Māori landowners head to UN in bid to stop ETS changes

Māori landowners are flying to the United Nations in a last-ditch effort to stop changes to the Emissions Trading Scheme.

The scheme forces polluters to offset their emissions by buying carbon credits.

Planting trees creates those credits, which can then be traded. It’s led to the creation of an industry of carbon farming which many Māori landowners rely on.

They say the Government’s proposals could jeopardise the local carbon credit industry, which is worth an estimated $16 billion to the Māori economy.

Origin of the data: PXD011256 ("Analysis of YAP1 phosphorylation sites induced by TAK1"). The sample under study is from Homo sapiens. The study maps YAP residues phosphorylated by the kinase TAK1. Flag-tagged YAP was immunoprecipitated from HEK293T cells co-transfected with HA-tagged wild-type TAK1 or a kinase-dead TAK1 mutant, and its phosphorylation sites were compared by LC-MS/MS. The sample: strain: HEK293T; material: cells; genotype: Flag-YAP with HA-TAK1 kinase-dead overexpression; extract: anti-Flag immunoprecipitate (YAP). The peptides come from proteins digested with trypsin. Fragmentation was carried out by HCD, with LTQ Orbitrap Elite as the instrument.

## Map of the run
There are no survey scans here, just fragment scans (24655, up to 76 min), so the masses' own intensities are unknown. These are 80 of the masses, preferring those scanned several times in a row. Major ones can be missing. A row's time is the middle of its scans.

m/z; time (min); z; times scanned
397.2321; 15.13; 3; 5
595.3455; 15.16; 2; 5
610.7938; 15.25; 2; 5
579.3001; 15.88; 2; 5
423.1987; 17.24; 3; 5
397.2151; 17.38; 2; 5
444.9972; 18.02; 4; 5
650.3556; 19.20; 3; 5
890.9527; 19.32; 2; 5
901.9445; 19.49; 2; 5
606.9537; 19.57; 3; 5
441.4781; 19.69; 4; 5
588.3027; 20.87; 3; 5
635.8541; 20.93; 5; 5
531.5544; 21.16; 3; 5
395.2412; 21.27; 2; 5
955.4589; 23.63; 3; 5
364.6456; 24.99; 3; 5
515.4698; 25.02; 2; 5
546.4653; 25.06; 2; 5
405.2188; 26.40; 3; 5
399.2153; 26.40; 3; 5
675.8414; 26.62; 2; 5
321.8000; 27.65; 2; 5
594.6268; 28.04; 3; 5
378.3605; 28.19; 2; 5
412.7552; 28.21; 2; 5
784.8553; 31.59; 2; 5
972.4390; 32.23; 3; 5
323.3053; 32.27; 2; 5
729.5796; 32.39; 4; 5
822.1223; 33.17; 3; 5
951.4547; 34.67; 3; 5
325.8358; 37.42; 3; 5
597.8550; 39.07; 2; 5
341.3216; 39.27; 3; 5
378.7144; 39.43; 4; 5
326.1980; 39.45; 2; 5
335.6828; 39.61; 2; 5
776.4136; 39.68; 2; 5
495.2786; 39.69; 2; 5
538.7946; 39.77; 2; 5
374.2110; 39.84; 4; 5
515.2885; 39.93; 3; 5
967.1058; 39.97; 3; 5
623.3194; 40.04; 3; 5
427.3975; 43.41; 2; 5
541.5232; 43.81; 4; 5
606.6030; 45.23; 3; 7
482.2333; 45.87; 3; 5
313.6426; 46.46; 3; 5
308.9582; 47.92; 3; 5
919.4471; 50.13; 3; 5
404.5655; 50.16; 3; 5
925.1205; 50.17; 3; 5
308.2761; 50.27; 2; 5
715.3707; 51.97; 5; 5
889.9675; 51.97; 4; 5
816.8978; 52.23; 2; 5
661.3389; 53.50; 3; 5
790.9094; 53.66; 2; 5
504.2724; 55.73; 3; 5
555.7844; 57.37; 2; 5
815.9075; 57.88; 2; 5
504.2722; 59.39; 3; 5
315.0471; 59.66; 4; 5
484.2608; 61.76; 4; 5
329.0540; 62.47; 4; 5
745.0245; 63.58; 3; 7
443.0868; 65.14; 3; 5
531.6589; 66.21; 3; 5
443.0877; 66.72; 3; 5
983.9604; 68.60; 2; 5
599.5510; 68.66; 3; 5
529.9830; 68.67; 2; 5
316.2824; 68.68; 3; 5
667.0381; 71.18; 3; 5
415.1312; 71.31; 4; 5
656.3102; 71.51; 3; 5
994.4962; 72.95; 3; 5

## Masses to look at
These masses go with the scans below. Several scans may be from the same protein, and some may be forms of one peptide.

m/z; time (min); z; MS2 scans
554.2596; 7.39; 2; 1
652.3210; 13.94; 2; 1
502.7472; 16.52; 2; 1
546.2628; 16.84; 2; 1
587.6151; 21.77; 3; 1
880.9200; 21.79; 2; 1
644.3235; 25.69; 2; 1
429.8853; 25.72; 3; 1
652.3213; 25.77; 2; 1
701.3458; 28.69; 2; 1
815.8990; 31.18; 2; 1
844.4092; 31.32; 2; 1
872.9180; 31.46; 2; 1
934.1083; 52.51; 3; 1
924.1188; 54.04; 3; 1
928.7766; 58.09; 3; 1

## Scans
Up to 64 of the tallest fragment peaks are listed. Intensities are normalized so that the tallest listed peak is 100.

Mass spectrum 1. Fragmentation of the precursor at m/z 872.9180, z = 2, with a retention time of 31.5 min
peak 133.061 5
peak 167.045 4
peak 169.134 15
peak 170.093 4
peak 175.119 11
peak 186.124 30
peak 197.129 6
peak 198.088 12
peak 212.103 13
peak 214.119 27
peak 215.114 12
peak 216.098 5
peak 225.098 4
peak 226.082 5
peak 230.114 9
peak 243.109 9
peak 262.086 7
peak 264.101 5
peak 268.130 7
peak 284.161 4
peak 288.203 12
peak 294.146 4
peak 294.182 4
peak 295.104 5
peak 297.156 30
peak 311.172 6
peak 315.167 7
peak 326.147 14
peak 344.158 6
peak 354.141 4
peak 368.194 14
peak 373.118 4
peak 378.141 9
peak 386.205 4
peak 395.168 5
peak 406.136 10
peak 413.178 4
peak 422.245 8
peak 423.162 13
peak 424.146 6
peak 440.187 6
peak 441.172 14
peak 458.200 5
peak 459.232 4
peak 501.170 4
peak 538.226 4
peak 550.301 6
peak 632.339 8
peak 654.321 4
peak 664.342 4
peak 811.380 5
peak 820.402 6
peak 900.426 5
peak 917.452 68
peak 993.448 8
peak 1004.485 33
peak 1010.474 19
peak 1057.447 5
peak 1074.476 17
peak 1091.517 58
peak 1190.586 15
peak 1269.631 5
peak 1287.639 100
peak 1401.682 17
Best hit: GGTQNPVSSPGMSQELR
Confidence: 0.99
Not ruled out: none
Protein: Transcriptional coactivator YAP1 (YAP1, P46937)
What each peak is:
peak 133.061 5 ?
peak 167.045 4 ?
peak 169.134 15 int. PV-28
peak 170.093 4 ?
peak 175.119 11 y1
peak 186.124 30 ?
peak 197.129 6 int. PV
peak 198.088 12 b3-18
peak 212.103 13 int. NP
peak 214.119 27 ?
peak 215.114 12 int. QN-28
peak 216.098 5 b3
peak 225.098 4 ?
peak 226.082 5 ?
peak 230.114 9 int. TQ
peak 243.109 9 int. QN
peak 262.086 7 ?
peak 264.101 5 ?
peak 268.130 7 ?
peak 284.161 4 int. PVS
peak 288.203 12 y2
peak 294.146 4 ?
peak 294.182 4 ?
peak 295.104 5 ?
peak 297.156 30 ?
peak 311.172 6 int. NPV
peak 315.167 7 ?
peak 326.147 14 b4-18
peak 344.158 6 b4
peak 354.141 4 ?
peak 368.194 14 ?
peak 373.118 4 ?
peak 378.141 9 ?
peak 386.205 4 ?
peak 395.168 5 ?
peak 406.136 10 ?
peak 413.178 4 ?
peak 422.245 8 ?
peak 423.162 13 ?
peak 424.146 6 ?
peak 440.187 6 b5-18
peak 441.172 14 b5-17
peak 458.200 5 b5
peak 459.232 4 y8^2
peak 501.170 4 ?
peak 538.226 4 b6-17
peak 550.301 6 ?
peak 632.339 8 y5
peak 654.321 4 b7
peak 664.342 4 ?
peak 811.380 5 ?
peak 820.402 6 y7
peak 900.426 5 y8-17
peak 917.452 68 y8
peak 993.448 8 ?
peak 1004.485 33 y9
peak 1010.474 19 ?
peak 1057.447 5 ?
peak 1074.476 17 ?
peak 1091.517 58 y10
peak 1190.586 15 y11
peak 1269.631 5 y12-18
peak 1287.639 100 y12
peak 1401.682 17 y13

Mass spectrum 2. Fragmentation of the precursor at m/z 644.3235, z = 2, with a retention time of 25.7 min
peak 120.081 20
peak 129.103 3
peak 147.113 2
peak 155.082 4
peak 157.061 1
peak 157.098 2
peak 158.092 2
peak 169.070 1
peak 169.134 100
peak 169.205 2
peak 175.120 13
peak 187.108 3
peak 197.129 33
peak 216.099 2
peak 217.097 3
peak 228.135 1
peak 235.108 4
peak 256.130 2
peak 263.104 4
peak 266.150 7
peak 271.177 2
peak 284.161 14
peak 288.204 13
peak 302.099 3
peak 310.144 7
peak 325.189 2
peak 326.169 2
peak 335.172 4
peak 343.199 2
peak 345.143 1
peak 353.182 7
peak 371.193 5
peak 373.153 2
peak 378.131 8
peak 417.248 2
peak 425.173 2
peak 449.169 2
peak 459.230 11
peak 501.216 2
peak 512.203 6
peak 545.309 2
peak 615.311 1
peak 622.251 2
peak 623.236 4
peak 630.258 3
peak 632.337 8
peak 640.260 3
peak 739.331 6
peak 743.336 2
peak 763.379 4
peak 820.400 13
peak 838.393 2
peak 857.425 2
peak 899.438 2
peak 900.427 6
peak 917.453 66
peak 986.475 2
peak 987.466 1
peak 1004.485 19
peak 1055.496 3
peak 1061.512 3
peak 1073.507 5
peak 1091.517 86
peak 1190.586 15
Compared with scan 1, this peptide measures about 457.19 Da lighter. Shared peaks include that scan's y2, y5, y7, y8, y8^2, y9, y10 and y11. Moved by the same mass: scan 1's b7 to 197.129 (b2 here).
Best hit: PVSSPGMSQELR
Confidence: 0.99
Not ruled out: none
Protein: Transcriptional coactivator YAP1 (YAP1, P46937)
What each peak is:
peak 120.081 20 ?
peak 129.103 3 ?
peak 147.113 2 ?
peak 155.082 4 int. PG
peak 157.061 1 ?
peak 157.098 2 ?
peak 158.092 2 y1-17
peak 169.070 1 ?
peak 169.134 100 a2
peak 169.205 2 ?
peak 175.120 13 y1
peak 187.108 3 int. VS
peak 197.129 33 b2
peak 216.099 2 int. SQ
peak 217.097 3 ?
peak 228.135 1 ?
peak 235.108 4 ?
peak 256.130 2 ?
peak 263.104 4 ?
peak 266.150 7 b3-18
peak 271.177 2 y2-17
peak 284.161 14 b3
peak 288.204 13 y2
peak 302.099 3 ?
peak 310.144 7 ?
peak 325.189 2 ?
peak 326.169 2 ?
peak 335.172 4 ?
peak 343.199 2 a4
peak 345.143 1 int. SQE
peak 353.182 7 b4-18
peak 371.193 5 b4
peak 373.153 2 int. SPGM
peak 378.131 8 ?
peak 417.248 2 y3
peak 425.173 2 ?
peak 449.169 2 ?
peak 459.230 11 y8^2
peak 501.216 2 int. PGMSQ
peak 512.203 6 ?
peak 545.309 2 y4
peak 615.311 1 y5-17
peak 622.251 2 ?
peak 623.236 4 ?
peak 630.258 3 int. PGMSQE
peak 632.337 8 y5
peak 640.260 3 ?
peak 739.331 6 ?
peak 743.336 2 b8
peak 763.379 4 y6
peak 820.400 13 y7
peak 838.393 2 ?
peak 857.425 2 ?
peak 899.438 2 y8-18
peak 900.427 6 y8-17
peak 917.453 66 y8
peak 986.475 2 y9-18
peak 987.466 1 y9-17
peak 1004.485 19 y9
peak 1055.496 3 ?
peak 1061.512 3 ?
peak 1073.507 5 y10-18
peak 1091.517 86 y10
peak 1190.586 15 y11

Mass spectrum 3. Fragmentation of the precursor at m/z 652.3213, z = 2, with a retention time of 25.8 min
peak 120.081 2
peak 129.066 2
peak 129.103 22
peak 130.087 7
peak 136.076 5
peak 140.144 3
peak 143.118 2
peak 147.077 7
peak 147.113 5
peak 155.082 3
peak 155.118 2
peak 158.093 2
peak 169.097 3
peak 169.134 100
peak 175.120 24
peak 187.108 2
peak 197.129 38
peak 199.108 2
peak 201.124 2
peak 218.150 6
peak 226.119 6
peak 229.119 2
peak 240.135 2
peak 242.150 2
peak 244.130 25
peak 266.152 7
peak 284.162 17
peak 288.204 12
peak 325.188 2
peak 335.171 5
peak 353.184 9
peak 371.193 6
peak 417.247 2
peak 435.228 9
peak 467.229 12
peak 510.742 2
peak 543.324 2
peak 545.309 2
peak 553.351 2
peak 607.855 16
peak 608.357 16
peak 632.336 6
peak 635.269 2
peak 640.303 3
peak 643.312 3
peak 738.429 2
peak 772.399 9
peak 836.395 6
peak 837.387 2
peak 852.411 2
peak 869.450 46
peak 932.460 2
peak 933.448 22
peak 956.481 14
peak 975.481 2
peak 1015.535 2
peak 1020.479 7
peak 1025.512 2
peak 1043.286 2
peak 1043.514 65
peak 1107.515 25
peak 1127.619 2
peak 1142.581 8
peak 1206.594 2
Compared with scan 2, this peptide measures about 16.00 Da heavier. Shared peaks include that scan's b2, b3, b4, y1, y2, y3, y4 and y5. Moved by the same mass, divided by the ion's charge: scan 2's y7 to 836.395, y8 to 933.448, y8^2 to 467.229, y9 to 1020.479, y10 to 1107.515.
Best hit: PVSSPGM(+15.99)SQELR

Among those flying out to the UN is Penetaui Klescovic (Te Aupōuri), who will be representing Te Aupōuri landowners in the Far North.

The iwi is heavily invested in the planting of pine trees to earn money from carbon credits.

“The majority of that land is what you call marginal land and if we can’t plant trees on there and realise that economic light then essentially, we’re going to be condemned to poverty because the Government is making those changes to the ETS,” he said. Continue reading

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